Ivan Vasilievich Changes Profession History Soviet

Ivan Vasilievich Changes Profession

Published: September 6, 2022

Ivan Vasilievich Changes Profession (Иван Васильевич меняет профессию) is a legendary Russian-language comedy film released in 1973 under the USSR. It is is available for free on YouTube with English and Russian subtitles and HD quality.

At once a comedy, a sci-fi, and a (very loosely) period piece, its surreal storyline spans both the 20th and 16th centuries. The story begins when Alexander Sergeyevich Timofeyev (Shurik), a 20th-century engineer, tries to launch the time machine he created, which leads to explosions and his loss of consciousness. He opens a portal to 1500s Russia and accidentally sends Ivan Vasilievich Bunsha, manager of his apartment complex through it. By surprise, the manager is a dead ringer for none other than Ivan IV Vasilievich, better known as Ivan the Terrible, tsar of 16th century Russia. There is another person transported with Ivan Vasilievich, a conman named George Miloslavsky, who happened to be robbing the apartment next door to Shurik when the machine was activated. The conman assumes the role of the apartment manager’s advisor as the bungling man is forced to assume the role of tsar. Moreover, Ivan the Terrible appears in 1973 Moscow, thus swapping places with the other Ivan Vasilievich. Needless to say, chaos ensues.

More than 60 million viewers watched the film in the very first year, and it became one of the most famous and well-attended films in the USSR during the 1970s. Even today, Ivan Vasilievich Changes Profession maintains its popularity because of its unique time travel plot as well as its admirable cast and cultural value. It is one of a handful of classic films that are aired in rotation during the high-viewership long New Year celebrations in Russia, meaning that it is recognizable and even viewed by younger generations of Russians as well.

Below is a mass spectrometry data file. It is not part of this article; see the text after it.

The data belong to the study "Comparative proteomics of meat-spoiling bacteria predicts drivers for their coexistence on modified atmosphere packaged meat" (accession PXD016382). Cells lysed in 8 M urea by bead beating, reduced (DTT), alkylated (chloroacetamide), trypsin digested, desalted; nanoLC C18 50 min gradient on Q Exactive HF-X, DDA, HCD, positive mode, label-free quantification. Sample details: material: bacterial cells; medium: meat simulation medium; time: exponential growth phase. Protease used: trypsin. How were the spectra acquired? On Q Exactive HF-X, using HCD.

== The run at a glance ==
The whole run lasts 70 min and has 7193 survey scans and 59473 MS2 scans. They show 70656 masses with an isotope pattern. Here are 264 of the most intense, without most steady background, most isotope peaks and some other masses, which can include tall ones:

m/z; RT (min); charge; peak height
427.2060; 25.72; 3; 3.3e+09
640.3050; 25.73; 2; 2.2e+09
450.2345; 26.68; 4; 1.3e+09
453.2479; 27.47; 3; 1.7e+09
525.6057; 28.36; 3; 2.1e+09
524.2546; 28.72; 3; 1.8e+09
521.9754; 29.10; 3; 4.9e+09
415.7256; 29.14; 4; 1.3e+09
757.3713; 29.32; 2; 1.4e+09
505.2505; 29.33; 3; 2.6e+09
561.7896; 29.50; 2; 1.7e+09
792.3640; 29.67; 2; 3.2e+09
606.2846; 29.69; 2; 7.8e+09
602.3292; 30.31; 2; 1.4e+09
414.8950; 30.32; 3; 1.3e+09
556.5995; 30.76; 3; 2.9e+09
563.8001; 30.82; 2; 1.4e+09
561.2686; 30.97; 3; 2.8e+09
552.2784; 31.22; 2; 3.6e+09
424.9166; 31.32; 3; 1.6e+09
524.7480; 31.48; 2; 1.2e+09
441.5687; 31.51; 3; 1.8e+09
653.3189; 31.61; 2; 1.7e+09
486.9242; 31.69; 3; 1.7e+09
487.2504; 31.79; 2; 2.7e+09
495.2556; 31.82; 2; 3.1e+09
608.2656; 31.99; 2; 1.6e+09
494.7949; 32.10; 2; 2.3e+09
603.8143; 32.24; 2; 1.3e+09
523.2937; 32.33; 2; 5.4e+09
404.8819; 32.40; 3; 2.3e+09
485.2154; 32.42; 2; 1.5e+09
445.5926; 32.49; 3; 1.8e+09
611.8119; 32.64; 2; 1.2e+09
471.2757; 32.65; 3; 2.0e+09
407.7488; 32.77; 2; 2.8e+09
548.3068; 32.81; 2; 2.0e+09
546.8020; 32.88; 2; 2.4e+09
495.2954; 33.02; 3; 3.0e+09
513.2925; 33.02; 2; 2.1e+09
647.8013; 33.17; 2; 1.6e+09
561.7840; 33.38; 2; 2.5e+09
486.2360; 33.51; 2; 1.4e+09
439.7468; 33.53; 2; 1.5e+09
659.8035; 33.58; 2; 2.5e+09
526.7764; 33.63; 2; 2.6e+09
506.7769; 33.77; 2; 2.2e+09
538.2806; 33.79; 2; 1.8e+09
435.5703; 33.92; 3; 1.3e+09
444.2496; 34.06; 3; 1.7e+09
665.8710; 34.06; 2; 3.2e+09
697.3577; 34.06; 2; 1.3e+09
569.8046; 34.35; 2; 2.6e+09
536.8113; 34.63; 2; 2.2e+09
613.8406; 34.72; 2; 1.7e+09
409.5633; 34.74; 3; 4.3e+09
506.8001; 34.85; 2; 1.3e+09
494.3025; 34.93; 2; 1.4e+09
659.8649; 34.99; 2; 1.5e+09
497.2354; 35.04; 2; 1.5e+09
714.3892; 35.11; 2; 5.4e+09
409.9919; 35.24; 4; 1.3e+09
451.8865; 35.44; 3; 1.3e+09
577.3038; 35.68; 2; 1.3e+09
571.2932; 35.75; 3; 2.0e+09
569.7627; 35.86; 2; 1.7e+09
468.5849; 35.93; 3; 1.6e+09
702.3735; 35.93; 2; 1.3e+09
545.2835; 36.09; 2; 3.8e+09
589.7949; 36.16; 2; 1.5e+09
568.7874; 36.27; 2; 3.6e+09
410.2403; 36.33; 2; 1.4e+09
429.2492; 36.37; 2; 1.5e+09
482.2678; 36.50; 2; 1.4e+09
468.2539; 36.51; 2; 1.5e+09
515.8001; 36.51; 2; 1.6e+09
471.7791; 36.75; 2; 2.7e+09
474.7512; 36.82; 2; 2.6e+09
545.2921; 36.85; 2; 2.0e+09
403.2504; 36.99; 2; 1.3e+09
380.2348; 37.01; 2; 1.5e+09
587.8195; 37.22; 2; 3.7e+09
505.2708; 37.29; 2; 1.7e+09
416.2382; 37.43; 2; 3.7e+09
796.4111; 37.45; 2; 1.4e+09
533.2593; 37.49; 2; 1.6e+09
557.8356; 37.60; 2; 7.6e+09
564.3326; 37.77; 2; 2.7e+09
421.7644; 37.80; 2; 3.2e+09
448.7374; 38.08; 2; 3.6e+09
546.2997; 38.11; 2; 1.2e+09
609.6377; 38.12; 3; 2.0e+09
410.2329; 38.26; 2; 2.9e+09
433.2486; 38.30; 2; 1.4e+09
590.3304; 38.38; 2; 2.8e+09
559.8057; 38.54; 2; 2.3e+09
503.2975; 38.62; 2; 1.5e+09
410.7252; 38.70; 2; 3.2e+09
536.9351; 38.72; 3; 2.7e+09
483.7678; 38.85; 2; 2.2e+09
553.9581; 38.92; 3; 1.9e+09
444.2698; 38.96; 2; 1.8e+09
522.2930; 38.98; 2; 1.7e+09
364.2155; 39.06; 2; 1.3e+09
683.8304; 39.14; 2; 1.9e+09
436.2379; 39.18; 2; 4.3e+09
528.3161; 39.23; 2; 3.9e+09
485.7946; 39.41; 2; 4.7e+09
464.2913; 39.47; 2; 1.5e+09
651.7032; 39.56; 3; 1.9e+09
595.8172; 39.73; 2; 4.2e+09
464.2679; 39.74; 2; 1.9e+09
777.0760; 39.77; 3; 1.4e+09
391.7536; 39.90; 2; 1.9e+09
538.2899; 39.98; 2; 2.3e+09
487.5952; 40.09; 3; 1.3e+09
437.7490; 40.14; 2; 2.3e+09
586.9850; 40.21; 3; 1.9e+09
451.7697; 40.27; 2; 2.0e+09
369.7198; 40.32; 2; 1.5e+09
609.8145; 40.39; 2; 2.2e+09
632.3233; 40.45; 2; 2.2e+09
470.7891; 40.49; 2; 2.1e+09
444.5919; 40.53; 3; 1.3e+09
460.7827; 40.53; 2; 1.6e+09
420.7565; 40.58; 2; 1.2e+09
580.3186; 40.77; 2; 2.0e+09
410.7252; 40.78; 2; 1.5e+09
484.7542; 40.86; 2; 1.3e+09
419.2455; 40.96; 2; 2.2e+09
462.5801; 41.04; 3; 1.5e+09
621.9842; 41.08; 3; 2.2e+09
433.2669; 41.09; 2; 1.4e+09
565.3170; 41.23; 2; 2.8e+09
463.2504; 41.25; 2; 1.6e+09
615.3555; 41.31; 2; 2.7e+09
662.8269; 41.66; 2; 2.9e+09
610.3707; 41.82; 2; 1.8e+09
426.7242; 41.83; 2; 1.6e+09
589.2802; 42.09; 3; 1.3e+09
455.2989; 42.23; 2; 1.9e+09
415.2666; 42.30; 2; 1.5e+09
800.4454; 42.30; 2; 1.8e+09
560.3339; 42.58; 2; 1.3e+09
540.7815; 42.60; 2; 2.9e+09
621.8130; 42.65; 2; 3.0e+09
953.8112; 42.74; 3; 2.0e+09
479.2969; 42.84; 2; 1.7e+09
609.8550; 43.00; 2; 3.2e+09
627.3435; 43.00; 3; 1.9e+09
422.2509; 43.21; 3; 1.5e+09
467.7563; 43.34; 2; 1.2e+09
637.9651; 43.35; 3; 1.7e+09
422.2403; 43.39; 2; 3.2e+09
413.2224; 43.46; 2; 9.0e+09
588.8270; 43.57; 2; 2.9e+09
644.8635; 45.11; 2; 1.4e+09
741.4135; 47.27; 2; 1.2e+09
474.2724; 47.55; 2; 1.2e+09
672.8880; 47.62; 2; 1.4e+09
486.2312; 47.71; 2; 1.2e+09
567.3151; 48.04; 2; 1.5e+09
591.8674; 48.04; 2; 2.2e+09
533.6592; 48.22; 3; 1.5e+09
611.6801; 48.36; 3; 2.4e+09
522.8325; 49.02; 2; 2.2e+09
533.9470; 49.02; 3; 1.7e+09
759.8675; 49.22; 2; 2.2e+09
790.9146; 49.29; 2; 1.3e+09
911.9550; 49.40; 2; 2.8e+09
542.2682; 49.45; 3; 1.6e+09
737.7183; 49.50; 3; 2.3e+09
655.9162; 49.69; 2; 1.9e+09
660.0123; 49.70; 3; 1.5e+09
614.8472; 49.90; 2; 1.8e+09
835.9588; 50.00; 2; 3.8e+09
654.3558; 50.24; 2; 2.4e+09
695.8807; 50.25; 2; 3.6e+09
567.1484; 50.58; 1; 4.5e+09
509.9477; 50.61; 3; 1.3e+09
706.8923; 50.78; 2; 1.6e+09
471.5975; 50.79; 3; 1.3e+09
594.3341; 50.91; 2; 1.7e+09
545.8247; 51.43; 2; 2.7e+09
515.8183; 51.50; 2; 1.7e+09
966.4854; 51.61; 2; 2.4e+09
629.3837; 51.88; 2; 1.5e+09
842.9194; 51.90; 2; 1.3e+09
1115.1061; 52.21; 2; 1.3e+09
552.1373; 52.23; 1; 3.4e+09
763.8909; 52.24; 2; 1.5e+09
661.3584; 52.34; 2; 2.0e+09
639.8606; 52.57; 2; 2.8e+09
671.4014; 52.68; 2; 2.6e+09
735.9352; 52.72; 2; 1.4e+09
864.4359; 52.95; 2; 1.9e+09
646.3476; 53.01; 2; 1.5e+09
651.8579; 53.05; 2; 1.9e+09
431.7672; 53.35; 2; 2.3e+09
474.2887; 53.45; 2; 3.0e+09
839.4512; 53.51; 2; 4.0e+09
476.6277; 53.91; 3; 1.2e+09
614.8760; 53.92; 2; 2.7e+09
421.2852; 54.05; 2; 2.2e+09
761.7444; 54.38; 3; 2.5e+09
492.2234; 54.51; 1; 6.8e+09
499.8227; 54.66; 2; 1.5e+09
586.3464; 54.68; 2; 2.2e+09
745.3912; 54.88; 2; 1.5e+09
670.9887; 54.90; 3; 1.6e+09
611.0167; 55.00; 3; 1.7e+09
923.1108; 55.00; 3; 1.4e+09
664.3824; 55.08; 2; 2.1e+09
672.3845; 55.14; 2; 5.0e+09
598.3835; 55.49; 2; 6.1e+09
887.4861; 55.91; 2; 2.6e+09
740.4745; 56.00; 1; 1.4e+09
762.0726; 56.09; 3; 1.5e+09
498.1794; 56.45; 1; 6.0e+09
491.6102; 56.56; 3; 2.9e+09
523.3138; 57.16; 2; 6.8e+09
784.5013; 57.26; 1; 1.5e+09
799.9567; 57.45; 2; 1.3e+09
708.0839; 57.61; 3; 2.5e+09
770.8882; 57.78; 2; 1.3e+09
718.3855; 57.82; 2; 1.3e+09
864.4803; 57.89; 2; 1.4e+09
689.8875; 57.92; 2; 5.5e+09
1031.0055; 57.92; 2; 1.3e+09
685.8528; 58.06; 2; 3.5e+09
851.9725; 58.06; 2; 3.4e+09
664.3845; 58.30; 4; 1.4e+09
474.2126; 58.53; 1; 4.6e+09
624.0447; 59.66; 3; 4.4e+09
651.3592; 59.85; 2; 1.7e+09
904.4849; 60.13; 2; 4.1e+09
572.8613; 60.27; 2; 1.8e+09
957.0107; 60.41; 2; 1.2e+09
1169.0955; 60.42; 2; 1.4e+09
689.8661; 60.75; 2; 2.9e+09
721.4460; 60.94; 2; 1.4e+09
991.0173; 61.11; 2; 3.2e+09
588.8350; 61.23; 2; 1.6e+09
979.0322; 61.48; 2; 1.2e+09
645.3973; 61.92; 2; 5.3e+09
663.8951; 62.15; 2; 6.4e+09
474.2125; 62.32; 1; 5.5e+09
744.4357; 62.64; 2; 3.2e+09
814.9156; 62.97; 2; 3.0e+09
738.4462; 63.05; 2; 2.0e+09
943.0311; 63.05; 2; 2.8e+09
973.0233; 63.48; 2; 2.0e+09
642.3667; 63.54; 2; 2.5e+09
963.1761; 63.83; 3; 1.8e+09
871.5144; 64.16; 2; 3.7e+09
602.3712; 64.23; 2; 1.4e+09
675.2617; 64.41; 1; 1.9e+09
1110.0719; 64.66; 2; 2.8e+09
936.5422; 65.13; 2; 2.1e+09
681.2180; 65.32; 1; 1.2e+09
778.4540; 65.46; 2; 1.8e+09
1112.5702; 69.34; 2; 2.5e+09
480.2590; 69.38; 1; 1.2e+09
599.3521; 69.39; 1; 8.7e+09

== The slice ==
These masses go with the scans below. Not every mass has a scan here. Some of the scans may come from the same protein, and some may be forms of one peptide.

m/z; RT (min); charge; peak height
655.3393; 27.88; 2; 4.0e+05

Despite its popularity, Ivan Vasilievich did not receive any awards. However, it had a great premiere in several other countries in the 1970s besides the USSR, including the United States. For modern audiences, the film scores an impressive 8.7 out of 10 in Kinopoisk, 8.2 in IMBd, and 4.5 out of 5 in Amazon.

Leonid Gaidai directed this film. He was a well-known and valued Soviet Union comedy film director, producer, and screenwriter who constantly broke records in sales and theater attendance. Gaidai often worked on projects that are related to each other, with an ongoing plot and the same characters. Several other movies were associated with Shurik as well, including the 1966 comedy Prisoner of the Caucasus or Shurik’s New Adventures (Кавказская пленница, или Новые приключения Шурика) and Operation “Y” and Other Adventures of Shurik (Операция «Ы» и другие приключения Шурика) of 1965.

What made this film legendary was its all-star cast. Shurik was played by Alexander Demyanenko, who already already starred in the 1968 film Sullen River (Угрюм-река) and Empty Flight (Порожний рейс) of 1962. Yuriy Yakovlev performed the Ivans, manager of the apartment complex, and Tsar Ivan the Terrible. Yakovlev was already famous for his roles in several movies such as The Man from Nowhere (Человек ниоткуда), Hussar Ballad (Гусарская баллада), and many others. In fact, most of the cast was already recognizable by the time the film was shot because of their previous joint works with Gaidai. Yet some were breakout artists, including Natalia Belogortseva, who played Bunsha’s wife.

The movie was based on Mikhail Bulgakov’s play Ivan Vasilyevich, which was written in 1935. Their plots are very similar, but minor changes were accommodated before the film’s shooting, mostly to bring the current time forward to contemporary Moscow and make the film work as one of Gaidai’s serial Shurik productions. For example, the main character’s name is Alexander (Shurik) in the film version, while it is Nikolai in the original play. Some technical details are updated as well including the time machine’s look and a tape recorder being used instead of a phonograph to introduce the tsar to modern music. Furthermore, the reason for the time machine’s damage and the ending after the character wakes up from his dream are different. In the play, the last scene consists of Shpak’s apartment actually being robbed, while this detail is not present in the film.

Settings for Ivan Vasilievich Changes Profession